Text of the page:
Hindsight being what it is, the holes should have been drilled before the reaming and honing. The burrs got removed just fine with a little more work on the backside.

Finally time to make real progress today. All that work was progress, but things that were not planned for in the original timetable for sure. But there's always something.

Wristpin going in.

Keepers going in.

Oil up the rings and make sure the gaps are not aligned.

Daniel had the proper tool. I usually use a big hose clamp.

Jug going on. Notice his special ratcheting wrench that fits the crank. He used it to hold everything still while he fought the piston, rings, and jug. I would like to find a similar tool, but this one didn't have a mark on it and Daniel doesn't remember where he got it from. 

Tool coming off.

On the stroker there is one headbolt on each cylinder that has to be slipped in before the base nut goes on.

Torque base nuts.

This is the front cylinder headbolt that goes in before the base nut.

Annealing my copper headgaskets for reuse.

He put the gasket sealant on both sides, but I was quick enough to get the pictures.

On with the heads!

Daniel torqued both heads to spec and pattern. I just missed another picture, either because I was talking too much or because he was working that quick. Something that Daniel didn't do, that I have always heard to do, is matching the intake to the heads before torqueing the heads down. In his experience when using S&S jugs, the heads will go to their happy place when torqued regardless of what you may try to adjust. You just need to make sure your intake fits properly. Stay tuned and we will finish this up.

Longbow Customs fixes this Stroker Shovelhead: Part 2

Part one is here.

I will start off this episode with a shout out to JamesD for having a stator to replace my stator with plug wires starting to chafe. He didn't have a stator to match the regulator. The regulator I had gotten from him when we had to K-ball my bike to get Speedjunkie home. So JamesD had a 32 amp stator and regulator instead. It's not as pretty, but it should work fine.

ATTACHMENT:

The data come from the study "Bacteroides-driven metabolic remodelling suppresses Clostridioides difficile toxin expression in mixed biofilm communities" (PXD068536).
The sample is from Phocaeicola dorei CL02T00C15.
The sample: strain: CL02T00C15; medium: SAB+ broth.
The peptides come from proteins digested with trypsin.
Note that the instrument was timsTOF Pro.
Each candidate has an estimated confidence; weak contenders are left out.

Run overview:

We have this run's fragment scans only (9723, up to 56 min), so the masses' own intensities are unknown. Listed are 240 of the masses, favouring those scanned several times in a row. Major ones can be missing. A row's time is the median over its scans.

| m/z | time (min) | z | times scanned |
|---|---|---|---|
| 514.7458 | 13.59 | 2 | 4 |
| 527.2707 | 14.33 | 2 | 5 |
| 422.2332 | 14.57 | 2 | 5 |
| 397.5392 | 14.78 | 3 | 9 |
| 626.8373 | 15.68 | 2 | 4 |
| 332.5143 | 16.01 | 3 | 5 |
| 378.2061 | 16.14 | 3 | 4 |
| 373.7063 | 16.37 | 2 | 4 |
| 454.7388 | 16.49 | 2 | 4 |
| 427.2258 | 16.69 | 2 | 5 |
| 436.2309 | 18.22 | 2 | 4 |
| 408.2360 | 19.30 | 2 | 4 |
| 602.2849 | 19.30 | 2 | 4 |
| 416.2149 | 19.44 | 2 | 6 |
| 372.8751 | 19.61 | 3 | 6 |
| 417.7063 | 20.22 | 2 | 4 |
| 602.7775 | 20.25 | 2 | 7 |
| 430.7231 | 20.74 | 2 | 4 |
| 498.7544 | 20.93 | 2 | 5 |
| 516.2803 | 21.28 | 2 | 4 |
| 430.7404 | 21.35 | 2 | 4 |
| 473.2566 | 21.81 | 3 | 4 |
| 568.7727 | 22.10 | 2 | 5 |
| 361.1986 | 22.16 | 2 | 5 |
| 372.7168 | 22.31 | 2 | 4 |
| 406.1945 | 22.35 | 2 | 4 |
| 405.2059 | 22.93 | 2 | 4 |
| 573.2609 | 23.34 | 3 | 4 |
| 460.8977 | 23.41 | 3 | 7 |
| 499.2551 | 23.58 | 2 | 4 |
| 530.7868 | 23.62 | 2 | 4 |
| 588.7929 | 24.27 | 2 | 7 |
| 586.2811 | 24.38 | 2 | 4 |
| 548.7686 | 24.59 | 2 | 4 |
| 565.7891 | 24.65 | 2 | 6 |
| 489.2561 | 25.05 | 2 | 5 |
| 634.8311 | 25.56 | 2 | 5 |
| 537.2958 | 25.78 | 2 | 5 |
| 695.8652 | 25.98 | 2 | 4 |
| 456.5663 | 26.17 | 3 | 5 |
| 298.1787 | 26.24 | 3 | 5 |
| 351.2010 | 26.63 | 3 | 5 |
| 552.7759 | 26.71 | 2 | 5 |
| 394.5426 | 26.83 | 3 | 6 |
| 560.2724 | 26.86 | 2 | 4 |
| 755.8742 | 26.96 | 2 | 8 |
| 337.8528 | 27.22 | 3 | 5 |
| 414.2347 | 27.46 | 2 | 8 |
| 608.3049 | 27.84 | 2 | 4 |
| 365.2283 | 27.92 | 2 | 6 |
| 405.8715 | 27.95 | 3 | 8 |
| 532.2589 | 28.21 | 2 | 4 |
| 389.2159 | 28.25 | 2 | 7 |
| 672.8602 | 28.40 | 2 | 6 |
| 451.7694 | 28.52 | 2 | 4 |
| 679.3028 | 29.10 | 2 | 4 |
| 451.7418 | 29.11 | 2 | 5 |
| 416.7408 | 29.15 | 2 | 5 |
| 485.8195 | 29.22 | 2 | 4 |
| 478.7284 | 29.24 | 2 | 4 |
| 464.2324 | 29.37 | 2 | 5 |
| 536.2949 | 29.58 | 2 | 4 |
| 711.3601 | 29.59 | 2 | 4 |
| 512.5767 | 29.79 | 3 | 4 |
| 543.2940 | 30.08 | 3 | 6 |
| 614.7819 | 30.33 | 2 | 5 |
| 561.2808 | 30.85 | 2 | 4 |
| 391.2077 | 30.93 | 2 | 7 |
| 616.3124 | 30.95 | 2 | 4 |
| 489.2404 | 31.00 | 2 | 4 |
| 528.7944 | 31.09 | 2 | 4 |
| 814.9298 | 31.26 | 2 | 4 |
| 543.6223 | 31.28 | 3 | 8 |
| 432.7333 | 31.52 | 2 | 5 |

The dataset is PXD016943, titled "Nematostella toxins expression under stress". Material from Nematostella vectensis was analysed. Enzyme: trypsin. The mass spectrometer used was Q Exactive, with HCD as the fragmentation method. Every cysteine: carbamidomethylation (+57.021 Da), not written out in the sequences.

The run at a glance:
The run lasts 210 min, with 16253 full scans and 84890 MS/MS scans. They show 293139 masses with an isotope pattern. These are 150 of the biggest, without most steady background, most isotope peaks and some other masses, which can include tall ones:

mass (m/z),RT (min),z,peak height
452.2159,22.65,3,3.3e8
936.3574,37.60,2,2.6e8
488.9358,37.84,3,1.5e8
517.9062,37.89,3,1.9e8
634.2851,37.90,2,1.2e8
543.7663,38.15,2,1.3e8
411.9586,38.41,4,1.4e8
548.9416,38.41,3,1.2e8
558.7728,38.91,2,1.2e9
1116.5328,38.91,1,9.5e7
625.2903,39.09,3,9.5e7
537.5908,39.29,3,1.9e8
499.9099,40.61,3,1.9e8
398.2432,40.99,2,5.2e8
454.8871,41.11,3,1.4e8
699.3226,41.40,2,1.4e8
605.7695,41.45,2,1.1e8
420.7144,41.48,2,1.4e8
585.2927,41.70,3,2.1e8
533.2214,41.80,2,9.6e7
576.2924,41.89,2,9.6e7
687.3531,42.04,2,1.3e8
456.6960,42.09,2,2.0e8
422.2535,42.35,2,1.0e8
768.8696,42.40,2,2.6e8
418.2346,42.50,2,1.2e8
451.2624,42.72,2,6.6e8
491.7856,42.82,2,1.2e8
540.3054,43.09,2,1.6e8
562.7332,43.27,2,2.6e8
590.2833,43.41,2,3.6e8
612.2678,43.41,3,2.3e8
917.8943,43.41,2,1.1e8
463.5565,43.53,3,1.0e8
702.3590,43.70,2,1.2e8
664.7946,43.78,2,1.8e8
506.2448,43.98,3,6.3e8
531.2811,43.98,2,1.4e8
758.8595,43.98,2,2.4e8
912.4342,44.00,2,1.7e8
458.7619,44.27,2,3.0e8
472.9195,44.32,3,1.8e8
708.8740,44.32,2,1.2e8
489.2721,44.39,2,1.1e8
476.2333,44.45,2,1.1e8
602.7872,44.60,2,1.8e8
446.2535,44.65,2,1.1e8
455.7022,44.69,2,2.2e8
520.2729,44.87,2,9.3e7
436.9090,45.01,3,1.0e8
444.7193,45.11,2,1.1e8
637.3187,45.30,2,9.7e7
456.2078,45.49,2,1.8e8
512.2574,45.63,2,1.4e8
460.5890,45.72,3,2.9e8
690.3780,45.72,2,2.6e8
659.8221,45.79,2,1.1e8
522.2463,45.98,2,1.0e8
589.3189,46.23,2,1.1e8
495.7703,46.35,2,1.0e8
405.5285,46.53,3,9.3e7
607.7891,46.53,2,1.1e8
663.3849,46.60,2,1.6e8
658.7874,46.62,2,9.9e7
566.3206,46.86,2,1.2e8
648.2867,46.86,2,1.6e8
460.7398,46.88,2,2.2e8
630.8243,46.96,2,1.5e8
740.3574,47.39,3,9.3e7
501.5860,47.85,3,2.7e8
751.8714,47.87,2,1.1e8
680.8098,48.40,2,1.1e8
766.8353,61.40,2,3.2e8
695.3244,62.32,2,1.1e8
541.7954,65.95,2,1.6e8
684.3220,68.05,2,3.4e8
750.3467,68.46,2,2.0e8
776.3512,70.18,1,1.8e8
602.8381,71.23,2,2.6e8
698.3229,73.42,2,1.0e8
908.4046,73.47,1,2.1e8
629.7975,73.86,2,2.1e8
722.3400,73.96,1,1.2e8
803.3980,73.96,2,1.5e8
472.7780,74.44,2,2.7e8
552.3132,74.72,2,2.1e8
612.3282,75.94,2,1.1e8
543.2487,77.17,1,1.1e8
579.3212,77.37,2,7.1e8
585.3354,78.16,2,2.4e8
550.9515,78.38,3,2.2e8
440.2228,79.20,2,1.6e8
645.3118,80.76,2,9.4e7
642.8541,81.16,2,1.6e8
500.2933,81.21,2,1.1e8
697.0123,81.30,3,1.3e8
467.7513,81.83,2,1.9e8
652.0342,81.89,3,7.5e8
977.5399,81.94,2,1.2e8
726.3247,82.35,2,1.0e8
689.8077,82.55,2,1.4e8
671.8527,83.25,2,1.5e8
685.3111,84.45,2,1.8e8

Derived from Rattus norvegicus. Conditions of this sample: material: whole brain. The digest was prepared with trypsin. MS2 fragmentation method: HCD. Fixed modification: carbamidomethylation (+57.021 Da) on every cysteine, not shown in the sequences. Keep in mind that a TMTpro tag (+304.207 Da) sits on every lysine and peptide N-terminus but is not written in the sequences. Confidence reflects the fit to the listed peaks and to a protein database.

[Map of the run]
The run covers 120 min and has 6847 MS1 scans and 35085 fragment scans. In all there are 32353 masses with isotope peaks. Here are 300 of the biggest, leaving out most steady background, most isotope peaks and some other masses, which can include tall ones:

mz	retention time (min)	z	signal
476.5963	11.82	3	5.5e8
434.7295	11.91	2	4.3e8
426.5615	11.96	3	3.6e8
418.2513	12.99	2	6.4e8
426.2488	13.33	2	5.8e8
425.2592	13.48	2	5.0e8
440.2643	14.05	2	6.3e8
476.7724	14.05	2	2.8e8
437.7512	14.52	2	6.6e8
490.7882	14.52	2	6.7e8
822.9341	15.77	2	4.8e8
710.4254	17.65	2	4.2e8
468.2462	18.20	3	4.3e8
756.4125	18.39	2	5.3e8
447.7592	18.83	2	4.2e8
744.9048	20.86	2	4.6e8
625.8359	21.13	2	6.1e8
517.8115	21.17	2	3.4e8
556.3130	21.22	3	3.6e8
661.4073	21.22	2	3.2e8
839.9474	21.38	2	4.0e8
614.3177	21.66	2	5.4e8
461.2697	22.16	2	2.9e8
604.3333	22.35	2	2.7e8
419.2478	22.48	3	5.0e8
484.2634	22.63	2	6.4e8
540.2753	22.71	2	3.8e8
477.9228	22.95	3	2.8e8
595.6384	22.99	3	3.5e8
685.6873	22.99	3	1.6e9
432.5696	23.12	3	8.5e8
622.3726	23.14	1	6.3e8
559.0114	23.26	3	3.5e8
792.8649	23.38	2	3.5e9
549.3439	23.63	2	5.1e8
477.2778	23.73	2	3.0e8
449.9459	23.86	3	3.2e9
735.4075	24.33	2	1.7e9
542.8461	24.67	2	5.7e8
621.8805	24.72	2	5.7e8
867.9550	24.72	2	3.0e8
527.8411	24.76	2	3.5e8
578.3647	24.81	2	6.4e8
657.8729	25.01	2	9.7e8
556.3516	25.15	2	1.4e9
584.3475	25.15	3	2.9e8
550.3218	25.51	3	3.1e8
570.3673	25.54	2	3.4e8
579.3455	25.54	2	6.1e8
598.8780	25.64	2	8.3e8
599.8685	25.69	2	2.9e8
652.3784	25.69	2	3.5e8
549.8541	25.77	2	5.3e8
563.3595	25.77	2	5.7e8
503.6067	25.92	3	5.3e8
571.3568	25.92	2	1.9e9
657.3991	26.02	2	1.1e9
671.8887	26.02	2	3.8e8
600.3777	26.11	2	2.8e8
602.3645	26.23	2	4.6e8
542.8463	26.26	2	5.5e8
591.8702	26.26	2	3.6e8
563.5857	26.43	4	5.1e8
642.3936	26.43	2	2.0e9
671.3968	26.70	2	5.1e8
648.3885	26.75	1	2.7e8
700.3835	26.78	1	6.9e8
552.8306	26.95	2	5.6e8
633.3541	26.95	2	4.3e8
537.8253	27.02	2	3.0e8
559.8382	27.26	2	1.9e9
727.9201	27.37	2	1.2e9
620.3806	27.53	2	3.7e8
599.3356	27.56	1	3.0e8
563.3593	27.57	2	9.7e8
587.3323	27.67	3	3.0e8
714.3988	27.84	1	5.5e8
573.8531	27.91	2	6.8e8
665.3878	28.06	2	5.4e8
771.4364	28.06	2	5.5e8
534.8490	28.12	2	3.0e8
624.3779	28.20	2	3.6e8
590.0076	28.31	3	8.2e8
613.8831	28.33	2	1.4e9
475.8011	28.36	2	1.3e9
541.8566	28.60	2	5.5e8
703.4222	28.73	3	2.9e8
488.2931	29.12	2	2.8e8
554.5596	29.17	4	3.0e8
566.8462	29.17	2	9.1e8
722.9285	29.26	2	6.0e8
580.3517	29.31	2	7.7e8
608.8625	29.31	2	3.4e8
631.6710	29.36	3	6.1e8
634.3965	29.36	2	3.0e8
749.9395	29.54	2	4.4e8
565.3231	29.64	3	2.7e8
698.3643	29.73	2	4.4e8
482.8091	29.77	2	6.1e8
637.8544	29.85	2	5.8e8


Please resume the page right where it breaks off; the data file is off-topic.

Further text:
Time for Daniel to get back to business. The cases needed a helicoil for the tappet block, and the connecting rods needed wristpins and wristpin bushings.

Pull the camcover back off. Loosen the bolts.

But the ignition needs to come out before the cover.

Off with tappet block that has the bad threads.

The front outside bolt hole of the rear tappet is the problem.

So this oddball pitch meant that the proper helicoil kit had to be ordered. And wasn't even a kit, just the inserts and tap sold seperately.

It should be a G bit, but he didn't know that ahead of time and he used the closest bit we had. That's an internet helicoil table.

I always double check to make sure the insert fits the fastener especially on a odd ball pitch into a part that I really don't want to mess up.

Jeff helped hold the vacuum hose to the hole while Daniel drilled in out.

Then the tap.

Install the insert.

Install the tappet block. The fastener holds torque, success.

Going back up. More assembly fluid never hurt anything.

I suppose Daniel didn't trust my previous two teeth off breather timing efforts. We wanted to verify.

Ran it through the degree wheel several times.

He finally settled to what he thought was correct timing.

His timing was only one tooth off.

Back on to it's side to get at the wristpin bushings.